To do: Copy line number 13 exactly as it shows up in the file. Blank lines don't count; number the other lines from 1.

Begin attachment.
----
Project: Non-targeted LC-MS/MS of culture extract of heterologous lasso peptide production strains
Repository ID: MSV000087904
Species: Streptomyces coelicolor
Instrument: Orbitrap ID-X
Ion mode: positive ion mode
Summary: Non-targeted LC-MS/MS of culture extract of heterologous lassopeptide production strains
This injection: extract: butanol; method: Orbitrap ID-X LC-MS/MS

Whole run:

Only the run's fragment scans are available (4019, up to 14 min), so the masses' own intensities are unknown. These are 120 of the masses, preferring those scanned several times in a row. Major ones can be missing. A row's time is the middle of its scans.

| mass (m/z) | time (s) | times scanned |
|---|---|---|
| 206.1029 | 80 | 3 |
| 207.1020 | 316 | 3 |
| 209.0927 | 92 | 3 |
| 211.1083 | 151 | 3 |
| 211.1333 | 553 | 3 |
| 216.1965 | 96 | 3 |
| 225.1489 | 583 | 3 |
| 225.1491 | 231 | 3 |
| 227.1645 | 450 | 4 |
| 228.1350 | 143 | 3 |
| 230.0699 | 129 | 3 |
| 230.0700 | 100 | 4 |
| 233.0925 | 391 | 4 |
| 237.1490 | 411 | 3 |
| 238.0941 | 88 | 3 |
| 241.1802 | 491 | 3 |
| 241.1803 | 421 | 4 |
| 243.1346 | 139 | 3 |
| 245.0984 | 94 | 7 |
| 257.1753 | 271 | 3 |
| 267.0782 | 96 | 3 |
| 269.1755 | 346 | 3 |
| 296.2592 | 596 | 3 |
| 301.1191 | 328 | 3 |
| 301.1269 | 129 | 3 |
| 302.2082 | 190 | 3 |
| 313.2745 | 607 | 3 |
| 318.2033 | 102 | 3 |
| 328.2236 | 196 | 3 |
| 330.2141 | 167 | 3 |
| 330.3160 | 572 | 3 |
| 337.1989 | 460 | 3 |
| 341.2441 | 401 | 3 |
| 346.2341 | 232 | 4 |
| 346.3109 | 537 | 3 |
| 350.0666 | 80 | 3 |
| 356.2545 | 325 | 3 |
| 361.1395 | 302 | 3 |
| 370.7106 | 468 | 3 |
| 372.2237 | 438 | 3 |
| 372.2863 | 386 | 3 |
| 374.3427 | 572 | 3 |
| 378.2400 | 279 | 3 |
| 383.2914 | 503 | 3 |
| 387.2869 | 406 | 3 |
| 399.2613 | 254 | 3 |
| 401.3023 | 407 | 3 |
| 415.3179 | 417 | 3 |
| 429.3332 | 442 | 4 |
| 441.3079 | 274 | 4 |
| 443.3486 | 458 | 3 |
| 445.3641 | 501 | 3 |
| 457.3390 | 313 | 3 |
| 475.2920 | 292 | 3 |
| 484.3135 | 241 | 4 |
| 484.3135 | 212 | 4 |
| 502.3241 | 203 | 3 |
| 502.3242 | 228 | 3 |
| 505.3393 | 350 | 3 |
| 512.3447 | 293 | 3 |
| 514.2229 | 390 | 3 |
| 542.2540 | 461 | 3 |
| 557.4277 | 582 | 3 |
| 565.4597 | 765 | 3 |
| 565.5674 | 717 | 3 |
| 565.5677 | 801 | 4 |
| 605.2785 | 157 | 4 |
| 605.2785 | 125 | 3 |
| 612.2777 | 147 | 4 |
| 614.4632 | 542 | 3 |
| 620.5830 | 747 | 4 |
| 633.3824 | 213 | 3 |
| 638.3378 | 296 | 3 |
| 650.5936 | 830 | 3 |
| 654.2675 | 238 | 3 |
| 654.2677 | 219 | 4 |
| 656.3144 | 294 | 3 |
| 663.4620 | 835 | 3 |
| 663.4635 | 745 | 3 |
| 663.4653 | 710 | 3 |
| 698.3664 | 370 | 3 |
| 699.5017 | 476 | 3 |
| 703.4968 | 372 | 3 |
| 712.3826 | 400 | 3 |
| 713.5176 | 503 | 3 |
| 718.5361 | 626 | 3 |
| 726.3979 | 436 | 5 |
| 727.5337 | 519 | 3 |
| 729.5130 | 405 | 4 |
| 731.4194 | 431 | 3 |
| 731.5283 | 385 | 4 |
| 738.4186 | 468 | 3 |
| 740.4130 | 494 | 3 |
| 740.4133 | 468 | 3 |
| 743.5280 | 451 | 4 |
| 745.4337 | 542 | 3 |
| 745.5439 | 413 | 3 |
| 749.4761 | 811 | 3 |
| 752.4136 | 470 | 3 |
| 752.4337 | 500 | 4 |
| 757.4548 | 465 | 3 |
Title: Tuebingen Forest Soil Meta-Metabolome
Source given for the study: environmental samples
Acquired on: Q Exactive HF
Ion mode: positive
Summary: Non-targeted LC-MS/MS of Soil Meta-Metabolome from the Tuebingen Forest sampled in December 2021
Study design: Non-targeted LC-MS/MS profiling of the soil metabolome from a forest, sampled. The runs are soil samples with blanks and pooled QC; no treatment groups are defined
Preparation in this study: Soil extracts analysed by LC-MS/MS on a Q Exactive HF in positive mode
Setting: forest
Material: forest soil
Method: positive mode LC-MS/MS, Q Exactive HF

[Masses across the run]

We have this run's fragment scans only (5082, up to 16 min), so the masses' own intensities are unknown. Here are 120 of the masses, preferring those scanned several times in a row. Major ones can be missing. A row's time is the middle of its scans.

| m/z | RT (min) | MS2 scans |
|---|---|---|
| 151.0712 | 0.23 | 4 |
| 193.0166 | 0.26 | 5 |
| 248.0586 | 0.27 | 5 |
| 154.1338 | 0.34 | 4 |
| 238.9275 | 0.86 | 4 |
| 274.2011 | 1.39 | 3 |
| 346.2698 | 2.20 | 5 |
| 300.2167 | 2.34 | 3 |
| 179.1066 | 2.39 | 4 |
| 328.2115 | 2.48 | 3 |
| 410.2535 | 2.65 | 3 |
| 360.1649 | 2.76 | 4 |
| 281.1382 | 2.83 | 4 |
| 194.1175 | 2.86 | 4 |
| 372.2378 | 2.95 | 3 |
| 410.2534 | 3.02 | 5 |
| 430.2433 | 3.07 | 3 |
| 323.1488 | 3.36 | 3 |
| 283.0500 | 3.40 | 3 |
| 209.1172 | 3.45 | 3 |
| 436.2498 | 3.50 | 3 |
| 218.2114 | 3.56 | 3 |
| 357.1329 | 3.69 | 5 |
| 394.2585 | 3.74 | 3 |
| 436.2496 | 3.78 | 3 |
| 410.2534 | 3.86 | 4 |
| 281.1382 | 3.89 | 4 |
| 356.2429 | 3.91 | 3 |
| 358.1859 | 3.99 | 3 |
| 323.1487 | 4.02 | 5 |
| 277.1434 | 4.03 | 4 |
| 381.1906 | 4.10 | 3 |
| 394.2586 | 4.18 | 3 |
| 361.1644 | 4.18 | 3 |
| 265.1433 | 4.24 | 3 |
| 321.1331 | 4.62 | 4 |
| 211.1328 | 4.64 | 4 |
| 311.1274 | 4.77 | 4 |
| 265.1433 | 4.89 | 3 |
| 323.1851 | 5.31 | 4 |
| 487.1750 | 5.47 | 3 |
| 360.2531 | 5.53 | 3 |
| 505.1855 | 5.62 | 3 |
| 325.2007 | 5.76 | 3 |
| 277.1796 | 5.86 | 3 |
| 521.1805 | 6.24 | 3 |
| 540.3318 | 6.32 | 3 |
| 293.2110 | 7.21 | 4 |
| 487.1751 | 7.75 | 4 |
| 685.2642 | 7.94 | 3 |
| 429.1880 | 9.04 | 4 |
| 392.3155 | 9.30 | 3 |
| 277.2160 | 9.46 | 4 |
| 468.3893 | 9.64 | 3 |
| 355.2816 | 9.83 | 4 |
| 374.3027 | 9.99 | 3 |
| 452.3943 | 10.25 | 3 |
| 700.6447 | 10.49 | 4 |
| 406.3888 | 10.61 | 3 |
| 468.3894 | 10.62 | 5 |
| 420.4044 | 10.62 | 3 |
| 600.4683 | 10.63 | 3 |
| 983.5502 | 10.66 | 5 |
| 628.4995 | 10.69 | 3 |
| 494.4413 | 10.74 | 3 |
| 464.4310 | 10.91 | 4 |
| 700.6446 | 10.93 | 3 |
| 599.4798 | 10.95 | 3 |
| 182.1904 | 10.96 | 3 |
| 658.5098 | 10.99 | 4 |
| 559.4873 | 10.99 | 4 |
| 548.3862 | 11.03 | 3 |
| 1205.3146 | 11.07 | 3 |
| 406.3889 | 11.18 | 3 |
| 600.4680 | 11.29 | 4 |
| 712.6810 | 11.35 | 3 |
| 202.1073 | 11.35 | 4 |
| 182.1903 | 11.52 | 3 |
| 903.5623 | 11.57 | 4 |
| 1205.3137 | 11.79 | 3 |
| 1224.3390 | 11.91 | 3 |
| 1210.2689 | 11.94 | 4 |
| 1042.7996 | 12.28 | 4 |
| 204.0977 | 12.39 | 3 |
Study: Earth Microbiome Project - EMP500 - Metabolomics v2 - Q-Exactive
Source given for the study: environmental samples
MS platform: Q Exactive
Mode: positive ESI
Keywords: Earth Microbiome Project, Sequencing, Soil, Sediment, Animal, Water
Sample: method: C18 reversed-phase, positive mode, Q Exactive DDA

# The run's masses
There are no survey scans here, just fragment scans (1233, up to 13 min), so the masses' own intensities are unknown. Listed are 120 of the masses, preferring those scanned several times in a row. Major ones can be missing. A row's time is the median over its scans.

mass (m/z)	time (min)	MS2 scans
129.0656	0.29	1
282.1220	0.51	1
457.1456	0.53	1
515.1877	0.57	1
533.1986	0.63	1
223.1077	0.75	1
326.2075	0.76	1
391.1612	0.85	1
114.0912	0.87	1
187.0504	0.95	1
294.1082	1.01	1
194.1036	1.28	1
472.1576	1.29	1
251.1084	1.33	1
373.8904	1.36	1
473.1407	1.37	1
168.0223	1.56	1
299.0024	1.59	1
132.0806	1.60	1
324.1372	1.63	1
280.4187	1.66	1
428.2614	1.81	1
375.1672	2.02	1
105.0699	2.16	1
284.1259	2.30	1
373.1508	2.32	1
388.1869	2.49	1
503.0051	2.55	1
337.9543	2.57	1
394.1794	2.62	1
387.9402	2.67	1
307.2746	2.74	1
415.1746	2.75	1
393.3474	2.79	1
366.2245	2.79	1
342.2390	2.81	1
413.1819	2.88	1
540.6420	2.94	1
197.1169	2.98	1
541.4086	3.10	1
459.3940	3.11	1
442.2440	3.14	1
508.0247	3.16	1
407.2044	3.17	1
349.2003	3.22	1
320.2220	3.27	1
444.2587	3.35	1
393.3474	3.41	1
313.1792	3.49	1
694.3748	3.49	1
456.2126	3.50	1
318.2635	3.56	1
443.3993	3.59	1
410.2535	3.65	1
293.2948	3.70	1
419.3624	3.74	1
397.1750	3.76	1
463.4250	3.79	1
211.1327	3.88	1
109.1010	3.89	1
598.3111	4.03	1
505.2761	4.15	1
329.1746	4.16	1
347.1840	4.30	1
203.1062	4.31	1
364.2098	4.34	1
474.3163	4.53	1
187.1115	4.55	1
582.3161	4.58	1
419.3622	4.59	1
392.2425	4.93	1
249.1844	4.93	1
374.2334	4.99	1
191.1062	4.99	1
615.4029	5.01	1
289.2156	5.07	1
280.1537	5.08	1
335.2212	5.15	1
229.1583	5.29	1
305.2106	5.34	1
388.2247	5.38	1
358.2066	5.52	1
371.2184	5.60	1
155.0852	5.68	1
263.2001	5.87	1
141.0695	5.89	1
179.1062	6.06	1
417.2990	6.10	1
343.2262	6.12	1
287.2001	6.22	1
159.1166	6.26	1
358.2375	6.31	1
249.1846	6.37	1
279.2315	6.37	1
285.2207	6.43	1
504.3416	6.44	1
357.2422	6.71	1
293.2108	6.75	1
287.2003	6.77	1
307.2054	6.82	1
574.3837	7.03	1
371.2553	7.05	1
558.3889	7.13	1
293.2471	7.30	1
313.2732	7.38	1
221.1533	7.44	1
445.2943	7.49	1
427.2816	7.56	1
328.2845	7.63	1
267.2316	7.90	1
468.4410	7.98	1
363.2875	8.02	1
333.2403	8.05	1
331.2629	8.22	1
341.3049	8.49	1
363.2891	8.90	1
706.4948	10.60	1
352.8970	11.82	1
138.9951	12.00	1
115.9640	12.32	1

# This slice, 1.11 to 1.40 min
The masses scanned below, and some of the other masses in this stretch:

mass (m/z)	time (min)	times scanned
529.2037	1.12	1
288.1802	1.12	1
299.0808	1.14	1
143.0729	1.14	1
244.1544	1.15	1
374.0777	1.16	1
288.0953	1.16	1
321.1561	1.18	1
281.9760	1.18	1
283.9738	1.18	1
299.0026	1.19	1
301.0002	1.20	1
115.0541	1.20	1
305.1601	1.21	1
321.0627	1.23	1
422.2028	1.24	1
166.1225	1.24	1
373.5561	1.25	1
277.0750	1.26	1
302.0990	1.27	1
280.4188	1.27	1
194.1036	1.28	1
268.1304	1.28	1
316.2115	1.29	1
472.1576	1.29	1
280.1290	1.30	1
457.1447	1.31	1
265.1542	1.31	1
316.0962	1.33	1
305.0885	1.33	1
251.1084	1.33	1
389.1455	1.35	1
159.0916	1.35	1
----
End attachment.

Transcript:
| 207.1020 | 316 | 3 |